While black women ultimately have to take responsibility for loving and accepting themselves as they are, there’s no denying the longstanding influence lyrics praising slim waists and plump behinds has had on our self-esteem and our decision to go under the knife.
The meme above attests to the phenomena, serving as an apology to Black women for the way in which men’s obsession with an extreme hour-glass figure has literally sent some of us to an early grave after undergoing back alley butt-enhancing procedures.
Wale came across the post on Instagram which he clearly took to heart, deciding to issue his own personal apology, perhaps feeling a little guilty for the way in which he excitedly yelled “Shorty got a big ol’ butt” on his track “Clappers.” He wrote:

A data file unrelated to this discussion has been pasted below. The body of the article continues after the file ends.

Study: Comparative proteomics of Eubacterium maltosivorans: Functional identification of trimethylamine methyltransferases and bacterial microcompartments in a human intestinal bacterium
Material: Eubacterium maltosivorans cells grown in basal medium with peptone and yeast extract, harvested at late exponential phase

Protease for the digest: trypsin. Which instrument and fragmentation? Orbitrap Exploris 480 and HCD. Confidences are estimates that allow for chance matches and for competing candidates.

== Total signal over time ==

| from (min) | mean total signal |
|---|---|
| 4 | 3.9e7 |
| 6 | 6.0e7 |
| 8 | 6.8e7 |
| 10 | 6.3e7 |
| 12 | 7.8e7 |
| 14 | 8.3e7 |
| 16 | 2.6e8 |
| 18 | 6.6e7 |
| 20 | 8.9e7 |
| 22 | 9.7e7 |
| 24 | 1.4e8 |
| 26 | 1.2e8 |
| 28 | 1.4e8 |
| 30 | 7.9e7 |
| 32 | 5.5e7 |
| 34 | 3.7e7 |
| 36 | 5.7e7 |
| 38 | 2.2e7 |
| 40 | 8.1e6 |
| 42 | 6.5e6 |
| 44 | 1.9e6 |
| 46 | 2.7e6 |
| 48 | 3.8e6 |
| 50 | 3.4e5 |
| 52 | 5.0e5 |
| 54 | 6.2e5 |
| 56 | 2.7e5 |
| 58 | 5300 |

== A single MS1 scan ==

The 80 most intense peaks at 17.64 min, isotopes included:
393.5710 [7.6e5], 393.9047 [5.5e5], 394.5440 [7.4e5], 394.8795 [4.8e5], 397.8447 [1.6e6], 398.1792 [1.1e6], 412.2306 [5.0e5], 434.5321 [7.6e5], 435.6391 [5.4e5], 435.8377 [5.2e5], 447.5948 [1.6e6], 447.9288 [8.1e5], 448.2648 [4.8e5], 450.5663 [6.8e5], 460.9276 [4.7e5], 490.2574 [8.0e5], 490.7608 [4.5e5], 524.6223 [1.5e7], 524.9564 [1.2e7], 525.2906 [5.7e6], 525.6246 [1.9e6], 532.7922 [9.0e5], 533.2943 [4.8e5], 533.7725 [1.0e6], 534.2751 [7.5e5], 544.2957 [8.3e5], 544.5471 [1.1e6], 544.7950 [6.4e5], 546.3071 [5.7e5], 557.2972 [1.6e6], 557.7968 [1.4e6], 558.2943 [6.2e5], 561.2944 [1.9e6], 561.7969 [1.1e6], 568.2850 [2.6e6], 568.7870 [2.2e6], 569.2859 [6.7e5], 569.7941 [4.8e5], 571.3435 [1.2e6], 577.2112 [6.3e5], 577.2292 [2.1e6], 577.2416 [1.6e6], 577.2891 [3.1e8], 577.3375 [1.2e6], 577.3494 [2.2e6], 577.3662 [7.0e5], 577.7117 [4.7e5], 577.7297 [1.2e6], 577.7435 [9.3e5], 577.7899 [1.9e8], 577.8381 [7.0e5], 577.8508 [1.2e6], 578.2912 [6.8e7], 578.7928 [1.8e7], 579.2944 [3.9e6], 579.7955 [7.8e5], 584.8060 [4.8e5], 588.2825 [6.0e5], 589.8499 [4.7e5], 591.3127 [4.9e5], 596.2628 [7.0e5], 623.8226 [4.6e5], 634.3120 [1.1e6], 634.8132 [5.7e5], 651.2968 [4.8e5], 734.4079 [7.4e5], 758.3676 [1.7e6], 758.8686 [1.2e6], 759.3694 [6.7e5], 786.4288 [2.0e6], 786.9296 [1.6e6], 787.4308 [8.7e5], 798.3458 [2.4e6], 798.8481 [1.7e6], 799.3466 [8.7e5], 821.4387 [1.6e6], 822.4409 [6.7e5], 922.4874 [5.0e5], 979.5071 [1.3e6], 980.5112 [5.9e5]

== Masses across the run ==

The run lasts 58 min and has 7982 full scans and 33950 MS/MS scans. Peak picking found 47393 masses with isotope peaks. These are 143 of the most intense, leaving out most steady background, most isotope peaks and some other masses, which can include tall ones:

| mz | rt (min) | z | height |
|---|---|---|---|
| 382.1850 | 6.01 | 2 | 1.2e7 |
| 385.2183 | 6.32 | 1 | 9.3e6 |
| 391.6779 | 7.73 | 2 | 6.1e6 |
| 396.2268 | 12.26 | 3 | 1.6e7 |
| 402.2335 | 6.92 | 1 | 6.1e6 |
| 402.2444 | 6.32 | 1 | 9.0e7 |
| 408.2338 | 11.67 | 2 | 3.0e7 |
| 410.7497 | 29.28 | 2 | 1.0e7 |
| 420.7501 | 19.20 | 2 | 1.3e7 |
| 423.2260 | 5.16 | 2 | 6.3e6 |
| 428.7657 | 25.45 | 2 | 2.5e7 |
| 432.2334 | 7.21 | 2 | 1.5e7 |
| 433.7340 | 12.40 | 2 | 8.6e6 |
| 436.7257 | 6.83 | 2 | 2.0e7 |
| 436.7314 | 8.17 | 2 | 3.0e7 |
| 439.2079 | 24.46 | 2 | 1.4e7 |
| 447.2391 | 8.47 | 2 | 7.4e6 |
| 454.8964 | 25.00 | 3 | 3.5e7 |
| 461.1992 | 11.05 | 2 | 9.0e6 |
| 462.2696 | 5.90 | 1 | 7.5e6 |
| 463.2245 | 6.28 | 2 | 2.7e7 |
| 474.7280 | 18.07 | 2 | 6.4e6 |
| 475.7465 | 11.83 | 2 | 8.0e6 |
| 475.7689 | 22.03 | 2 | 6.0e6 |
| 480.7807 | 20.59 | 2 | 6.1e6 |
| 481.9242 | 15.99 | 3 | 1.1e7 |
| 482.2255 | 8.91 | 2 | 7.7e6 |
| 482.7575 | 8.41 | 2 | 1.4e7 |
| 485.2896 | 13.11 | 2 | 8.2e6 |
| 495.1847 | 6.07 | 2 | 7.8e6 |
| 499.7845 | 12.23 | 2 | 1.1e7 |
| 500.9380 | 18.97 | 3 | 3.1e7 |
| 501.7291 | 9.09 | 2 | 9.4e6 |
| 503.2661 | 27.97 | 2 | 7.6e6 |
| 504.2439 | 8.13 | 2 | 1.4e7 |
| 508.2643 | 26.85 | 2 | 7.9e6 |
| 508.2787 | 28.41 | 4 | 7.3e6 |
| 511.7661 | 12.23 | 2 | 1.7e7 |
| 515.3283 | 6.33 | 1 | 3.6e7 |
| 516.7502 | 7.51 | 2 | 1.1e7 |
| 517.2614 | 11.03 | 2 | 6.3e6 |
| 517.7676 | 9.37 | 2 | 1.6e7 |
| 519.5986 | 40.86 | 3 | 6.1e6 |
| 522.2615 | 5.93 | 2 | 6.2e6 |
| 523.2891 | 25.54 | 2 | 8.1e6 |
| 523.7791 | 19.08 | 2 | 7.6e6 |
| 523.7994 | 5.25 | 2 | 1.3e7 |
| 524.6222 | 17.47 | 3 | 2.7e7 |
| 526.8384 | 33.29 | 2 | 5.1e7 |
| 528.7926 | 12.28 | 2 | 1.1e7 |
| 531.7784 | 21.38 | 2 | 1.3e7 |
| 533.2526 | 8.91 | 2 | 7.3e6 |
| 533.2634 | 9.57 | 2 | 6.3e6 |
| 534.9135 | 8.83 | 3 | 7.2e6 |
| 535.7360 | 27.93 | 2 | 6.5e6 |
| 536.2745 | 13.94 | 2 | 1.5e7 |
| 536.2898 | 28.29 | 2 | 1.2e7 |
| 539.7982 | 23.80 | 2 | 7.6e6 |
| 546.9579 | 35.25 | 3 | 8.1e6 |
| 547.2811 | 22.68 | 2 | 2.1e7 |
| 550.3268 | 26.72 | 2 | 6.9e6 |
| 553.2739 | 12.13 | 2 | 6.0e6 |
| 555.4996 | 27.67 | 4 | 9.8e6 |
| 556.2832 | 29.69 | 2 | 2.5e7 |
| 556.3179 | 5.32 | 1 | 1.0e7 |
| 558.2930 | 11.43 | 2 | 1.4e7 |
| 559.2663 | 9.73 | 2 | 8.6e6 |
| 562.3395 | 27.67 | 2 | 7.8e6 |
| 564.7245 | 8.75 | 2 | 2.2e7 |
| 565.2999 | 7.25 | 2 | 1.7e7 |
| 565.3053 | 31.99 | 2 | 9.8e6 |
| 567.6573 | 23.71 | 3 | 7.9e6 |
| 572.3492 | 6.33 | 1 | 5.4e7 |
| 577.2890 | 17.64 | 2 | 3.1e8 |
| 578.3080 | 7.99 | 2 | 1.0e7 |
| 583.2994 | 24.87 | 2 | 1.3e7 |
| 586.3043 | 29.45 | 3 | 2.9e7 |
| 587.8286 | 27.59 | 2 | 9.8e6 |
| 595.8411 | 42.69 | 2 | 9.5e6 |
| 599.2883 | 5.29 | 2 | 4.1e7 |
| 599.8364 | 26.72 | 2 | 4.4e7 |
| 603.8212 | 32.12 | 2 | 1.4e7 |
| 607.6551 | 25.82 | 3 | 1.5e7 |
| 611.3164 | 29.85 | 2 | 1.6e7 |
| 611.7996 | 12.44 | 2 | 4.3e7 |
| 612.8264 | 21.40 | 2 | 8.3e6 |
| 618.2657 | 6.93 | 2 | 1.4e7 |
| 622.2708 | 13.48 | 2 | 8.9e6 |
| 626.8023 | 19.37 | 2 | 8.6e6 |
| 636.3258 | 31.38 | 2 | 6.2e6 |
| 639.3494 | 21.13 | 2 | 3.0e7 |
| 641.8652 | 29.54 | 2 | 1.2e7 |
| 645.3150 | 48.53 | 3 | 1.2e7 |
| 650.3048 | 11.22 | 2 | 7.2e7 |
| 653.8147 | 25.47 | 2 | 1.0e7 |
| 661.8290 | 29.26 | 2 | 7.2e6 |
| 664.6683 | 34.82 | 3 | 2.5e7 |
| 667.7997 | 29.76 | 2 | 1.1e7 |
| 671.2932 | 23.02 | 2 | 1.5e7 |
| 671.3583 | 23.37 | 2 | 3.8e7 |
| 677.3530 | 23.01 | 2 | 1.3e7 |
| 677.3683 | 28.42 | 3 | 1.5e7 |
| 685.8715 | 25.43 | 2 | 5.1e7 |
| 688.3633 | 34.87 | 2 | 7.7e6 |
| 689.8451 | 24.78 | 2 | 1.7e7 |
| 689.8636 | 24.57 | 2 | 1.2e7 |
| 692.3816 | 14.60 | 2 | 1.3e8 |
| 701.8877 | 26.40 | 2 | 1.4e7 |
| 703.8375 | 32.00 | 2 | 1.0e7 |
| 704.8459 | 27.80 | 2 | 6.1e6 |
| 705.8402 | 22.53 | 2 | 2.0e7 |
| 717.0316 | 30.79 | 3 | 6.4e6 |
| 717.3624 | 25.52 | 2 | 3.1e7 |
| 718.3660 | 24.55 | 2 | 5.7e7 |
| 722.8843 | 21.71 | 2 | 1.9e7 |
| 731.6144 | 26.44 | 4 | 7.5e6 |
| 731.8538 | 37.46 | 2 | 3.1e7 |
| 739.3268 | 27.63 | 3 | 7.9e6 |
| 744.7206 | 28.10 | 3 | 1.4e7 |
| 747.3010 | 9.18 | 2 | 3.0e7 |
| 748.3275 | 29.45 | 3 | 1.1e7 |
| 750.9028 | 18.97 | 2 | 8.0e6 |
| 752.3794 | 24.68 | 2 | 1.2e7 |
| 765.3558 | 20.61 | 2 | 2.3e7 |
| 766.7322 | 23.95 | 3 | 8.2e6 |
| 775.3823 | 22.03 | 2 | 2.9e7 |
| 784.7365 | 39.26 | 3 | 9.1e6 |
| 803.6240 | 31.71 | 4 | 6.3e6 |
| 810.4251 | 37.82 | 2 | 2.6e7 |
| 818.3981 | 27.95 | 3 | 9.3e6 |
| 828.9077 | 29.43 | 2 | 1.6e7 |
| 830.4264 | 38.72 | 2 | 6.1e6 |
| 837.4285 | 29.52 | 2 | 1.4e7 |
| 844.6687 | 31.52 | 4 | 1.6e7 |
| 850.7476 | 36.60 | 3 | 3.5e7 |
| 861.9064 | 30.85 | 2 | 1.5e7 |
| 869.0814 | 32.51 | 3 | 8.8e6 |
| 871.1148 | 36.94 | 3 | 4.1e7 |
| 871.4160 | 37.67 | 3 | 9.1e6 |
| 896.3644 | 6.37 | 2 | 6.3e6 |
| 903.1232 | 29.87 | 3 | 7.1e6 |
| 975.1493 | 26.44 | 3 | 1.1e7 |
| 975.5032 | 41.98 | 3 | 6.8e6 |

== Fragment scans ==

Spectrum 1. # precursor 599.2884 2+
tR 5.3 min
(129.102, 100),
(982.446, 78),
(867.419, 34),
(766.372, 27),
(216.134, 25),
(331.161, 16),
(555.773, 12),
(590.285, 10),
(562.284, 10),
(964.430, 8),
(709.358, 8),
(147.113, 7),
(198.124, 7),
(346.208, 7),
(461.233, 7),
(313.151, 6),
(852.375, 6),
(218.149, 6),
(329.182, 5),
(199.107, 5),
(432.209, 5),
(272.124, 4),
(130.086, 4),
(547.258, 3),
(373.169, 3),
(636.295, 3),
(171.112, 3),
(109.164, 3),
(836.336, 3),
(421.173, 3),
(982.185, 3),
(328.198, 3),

I can speak for most of us… I’m sorry if I ever made yall feel like you need to ruin what God gave you..
Some girls say they don’t care what nobody thinks .. I find it difficult to believe that one would alter they body this significantly for them selves ..it must feel like sittin in a stack of phone books when they use the potty . ladies I promise we like yall for bein sexy . But we LOVE yall for being everything else. ??
It’s a small gesture, but a step in the right direction (minus the phone book crack). Rap music is a dominant pop culture influence and it’s clear the image of the video vixen — once reserved for music videos and rapper’s forearms — has seeped into the mainstream, encouraging everyone from the local librarian to the top bottle girl at the club to try to carve out an unnatural waistline and ridiculously rotund backside to match, even if it means their lives.
Here’s hoping the support, love, and protection goes beyond a meme and hashtag and black men really start to appreciate us as they are.